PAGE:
KJIPUKTUK (Halifax) – For over 30 years and while living in three different provinces I have experienced oppression both as a taxpayer and as a welfare recipient. Let me tell you about my experiences with the Nova Scotia government. It’s not pretty.
People believe that people are homeless because of addictions or mental illness. But in fact it is often the other way around. I have more than once witnessed how it is homelessness that leads to mental illness. The oppression I am talking about contributes to the increasing rates of poverty and homelessness, and also is a major player in our mental health crisis. One leads to the other.
I have lived in and out of the shelter system in Nova Scotia for a number of years. The first time I needed a shelter for a temporary refuge I was turned away at the door, because at the time I had a full time job.
Most shelters here are funded by Community Services, and a person must be ‘eligible for welfare’ in order to be able to stay at a shelter. I knew I would be laid off that month, but Community Services forced me to wait another two months because my bank account contained deposits from my employer of the prior three months. As a result I was forced to live on the street. So much for Community Services having your back when you need them most!
Anyway, after two months of crashing anywhere I could find a sofa I am finally on welfare and able to access a shelter. Well, don’t think that being of welfare is a good thing when you are single and hope to find adequate housing.
The shelter allowance for a single employable person like me is $300 a month. That amount will not even rent you a closet this day and age. That amount contradicts the Community Services policy manual that states that its program “strives to provide residents of Nova Scotia who are in need with a level of assistance adequate to meet their basic needs for shelter, food, clothing and personal care.”
On more than one occasion I was approached by shelter staff suggesting I apply for disability as I will receive more money that way. But that is a lure into an even deeper trap. To receive an additional $235 added to my current shelter allowance I can upgrade my living space from a closet to a storage bin. But I am a physically and mentally healthy person and to go down that road I would no longer be true to myself.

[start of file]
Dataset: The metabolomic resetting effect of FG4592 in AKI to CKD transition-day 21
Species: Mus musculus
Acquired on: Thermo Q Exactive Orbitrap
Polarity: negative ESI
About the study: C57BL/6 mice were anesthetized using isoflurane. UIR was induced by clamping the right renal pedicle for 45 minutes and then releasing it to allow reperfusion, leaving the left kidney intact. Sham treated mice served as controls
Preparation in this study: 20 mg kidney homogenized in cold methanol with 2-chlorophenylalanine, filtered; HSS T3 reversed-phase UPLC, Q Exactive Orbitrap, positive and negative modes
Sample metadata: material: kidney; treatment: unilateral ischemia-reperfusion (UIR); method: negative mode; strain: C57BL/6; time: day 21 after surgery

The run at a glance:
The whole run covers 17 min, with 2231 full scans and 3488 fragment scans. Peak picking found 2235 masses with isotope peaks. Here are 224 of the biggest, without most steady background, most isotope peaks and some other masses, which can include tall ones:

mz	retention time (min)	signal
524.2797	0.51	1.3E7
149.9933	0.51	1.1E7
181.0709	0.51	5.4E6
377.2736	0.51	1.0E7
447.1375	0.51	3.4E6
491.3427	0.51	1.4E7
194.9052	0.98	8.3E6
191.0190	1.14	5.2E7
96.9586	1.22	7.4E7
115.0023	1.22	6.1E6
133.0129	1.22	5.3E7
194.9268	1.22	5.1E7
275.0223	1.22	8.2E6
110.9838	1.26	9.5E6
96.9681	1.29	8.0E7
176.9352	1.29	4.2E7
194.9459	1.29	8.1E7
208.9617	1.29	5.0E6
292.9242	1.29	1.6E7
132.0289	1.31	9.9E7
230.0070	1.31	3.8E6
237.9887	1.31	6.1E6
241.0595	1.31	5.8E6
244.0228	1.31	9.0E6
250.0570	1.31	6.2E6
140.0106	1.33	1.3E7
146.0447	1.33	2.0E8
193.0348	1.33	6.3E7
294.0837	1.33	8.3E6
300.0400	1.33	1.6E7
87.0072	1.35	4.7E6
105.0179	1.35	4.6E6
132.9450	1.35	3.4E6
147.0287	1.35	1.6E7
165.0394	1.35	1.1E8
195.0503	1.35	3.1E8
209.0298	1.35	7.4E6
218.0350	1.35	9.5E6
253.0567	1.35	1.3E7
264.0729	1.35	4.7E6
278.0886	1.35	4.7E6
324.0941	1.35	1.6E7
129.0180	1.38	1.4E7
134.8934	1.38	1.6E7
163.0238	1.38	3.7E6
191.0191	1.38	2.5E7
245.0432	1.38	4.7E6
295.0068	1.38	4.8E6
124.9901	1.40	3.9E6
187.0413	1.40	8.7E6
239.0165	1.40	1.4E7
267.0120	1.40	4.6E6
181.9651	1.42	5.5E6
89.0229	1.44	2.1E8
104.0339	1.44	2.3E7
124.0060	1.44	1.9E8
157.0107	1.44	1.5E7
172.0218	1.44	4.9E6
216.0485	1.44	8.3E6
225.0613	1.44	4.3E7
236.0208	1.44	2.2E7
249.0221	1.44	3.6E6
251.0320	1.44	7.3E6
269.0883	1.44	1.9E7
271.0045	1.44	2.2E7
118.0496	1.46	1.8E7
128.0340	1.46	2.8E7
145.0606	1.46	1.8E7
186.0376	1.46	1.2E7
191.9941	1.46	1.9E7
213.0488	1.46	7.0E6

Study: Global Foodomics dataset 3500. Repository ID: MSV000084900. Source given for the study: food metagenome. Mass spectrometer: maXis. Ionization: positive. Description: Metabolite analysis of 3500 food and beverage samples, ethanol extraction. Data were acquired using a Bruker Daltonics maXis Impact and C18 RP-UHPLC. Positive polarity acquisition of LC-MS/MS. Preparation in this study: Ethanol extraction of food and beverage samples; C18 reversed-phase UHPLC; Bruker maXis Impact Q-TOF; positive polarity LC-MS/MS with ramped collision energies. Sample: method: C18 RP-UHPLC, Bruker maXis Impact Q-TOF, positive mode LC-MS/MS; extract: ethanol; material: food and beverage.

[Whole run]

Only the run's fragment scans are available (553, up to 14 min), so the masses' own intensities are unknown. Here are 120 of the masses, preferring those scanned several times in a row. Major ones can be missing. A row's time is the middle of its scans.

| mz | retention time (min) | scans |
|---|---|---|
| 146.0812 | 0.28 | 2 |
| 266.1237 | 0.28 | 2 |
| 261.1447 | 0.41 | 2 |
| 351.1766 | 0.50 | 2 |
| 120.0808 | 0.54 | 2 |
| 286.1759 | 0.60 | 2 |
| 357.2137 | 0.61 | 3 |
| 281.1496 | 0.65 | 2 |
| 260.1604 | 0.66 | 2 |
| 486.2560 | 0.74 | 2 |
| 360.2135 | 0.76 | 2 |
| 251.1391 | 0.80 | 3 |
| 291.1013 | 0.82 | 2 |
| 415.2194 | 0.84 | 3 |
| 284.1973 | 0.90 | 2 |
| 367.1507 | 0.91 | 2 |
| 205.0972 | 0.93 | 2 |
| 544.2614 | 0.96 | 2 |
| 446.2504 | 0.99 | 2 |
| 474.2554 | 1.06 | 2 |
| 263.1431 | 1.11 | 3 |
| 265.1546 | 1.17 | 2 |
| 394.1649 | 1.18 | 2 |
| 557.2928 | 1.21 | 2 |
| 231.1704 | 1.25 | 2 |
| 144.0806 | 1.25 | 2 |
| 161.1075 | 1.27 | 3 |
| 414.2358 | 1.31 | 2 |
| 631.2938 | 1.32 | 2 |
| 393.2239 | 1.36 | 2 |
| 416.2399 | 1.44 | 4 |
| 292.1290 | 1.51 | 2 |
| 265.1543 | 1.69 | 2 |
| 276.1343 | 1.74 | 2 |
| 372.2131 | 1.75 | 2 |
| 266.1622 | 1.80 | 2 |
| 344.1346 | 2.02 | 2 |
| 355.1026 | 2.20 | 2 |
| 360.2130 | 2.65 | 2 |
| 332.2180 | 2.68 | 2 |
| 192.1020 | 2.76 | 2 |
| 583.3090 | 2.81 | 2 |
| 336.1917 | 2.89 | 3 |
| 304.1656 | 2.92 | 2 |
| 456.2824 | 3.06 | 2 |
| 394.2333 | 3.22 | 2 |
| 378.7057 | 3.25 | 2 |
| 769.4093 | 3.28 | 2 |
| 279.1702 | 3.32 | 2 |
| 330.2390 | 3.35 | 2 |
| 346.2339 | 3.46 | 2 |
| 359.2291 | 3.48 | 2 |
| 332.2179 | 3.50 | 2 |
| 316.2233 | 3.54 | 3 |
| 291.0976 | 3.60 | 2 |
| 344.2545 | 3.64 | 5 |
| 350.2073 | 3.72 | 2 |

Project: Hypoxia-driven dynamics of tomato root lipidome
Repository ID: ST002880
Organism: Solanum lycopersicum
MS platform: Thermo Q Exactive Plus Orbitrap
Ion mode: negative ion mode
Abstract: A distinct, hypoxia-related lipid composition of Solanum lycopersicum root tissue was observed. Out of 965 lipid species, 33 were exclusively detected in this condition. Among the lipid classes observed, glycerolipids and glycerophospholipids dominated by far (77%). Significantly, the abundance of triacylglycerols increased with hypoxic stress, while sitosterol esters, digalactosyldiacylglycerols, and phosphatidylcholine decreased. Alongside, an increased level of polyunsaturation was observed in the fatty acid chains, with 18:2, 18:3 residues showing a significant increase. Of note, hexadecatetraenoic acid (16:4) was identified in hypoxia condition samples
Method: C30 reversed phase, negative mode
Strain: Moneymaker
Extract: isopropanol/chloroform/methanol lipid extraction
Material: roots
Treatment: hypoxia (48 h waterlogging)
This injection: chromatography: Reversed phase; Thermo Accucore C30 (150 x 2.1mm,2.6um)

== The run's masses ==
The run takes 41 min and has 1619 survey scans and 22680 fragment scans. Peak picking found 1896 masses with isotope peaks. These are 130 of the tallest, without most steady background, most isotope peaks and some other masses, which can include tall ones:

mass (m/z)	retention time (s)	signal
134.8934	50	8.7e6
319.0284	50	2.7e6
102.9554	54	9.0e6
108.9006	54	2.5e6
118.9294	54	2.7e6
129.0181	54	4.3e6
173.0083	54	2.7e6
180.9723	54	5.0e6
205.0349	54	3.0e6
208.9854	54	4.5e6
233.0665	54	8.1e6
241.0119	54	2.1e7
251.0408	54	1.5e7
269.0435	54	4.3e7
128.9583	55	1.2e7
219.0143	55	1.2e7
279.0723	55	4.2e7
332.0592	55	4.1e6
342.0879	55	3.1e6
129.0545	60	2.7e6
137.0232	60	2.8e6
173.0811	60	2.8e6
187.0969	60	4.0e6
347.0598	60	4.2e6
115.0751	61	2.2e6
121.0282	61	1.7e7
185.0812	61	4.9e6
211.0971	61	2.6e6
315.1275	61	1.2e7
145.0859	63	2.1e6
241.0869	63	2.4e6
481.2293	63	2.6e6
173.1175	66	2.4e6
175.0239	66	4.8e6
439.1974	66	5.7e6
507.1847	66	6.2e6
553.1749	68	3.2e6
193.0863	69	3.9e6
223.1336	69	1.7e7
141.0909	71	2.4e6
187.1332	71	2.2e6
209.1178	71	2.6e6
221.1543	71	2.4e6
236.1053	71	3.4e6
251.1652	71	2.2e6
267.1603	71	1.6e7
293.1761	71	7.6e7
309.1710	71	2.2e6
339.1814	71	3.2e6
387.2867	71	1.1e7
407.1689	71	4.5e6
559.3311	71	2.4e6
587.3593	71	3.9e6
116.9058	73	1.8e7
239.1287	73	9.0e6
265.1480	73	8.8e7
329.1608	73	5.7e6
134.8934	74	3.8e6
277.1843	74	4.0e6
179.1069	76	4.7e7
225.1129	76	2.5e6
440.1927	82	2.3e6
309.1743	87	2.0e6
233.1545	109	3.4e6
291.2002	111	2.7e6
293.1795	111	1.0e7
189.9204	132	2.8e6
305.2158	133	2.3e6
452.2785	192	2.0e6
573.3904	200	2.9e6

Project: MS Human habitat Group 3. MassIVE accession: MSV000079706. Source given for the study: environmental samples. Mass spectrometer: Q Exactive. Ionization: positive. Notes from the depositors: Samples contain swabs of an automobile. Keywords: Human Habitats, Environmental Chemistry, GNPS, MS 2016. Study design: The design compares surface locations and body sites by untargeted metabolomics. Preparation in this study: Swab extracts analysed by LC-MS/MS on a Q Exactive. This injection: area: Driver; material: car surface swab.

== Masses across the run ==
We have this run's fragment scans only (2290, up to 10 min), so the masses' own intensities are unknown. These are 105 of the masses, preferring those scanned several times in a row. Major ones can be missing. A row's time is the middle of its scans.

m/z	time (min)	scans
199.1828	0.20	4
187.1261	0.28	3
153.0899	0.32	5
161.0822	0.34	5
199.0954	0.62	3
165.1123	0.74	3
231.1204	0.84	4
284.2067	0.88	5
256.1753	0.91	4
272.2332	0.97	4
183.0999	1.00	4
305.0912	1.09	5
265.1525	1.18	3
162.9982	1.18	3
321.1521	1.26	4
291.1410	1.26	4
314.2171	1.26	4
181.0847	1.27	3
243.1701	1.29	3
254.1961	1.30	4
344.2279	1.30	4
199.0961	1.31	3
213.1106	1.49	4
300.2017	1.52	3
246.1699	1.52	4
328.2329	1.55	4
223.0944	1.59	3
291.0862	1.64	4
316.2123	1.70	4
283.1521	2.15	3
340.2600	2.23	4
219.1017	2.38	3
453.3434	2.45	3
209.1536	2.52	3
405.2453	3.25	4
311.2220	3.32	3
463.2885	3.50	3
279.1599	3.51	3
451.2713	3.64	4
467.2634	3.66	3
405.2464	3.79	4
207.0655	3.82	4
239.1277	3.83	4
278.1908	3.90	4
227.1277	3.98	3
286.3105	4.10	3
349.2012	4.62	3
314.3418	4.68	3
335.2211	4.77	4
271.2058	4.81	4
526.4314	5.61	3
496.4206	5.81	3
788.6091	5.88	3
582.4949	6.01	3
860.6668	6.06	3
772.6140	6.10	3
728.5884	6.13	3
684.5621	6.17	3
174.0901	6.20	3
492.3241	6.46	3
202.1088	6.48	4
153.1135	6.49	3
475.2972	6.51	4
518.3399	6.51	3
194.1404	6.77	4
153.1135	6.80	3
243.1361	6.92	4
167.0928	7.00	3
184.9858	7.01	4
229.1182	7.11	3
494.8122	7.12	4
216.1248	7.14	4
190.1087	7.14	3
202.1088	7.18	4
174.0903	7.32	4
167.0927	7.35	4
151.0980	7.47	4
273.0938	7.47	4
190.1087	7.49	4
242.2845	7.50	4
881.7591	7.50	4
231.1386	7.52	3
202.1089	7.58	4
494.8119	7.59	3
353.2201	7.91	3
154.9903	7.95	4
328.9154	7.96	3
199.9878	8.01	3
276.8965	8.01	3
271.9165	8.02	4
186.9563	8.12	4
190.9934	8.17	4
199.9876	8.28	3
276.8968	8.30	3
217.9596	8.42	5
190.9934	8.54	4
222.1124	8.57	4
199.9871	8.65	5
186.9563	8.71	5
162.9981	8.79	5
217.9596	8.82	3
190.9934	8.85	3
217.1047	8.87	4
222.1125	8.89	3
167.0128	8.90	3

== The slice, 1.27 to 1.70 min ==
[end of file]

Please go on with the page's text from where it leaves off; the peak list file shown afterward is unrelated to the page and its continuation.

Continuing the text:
I have seen quite a few other people take that route, though, and the adage that you become what you believe you are holds much truth. It begins as depression, and quickly turns them into individuals lacking any interest in life. Depression is simply a booming business for government and big pharma, and all the $535 gives them is a slum unit with Housing Nova Scotia.
Meanwhile people like me are stuck with the $300 shelter allowance, trying to find a place to live in a city that charges at least $600 for a decent unit. Only the mentally strong can survive this ordeal. It begs the question, are we not worthy of adequate housing while we look for work? Having secure and permanent housing would greatly increase our chances of finding a job, and less stress and anxiety equals greater stability and productivity.
Here is the real kicker.
Each year come budget time the minister of Community Services looks at where she (or he) can make further cuts to the monthly allowance. This year it was transportation, and many people are losing their bus passes.
As I mentioned, most homeless shelters are funded by Community Services. That means beds, food, shelter upkeep, staff, etc. To house one person in a shelter costs at least $100 per day, or $3000 per month. To keep 300 people in a shelter for one month, by that reasoning, would cost the government almost one million dollar per month! If the department were to give residents of homeless shelters a monthly allowance of $1500 it would still save half the money it sends on shelters.
So far I have talked about people on welfare, but people on or slightly above the poverty line are also affected by this kind of oppression, with a government refusing to raise the minimum wage to meet the cost of living.
Poverty, homelessness and mental illness are not the problem, they are the result of government oppression to keep the multitudes poor and in debt. It needs to stop.
If you can, please support the Nova Scotia Advocate so that it can continue to pay writers like Lucy, and to cover issues such as poverty, racism, exclusion, workers’ rights and the environment in Nova Scotia. A pay wall is not an option since it would exclude many readers who don’t have any disposable income at all. We rely entirely on one-time donations and a tiny but mighty group of kindhearted monthly sustainers.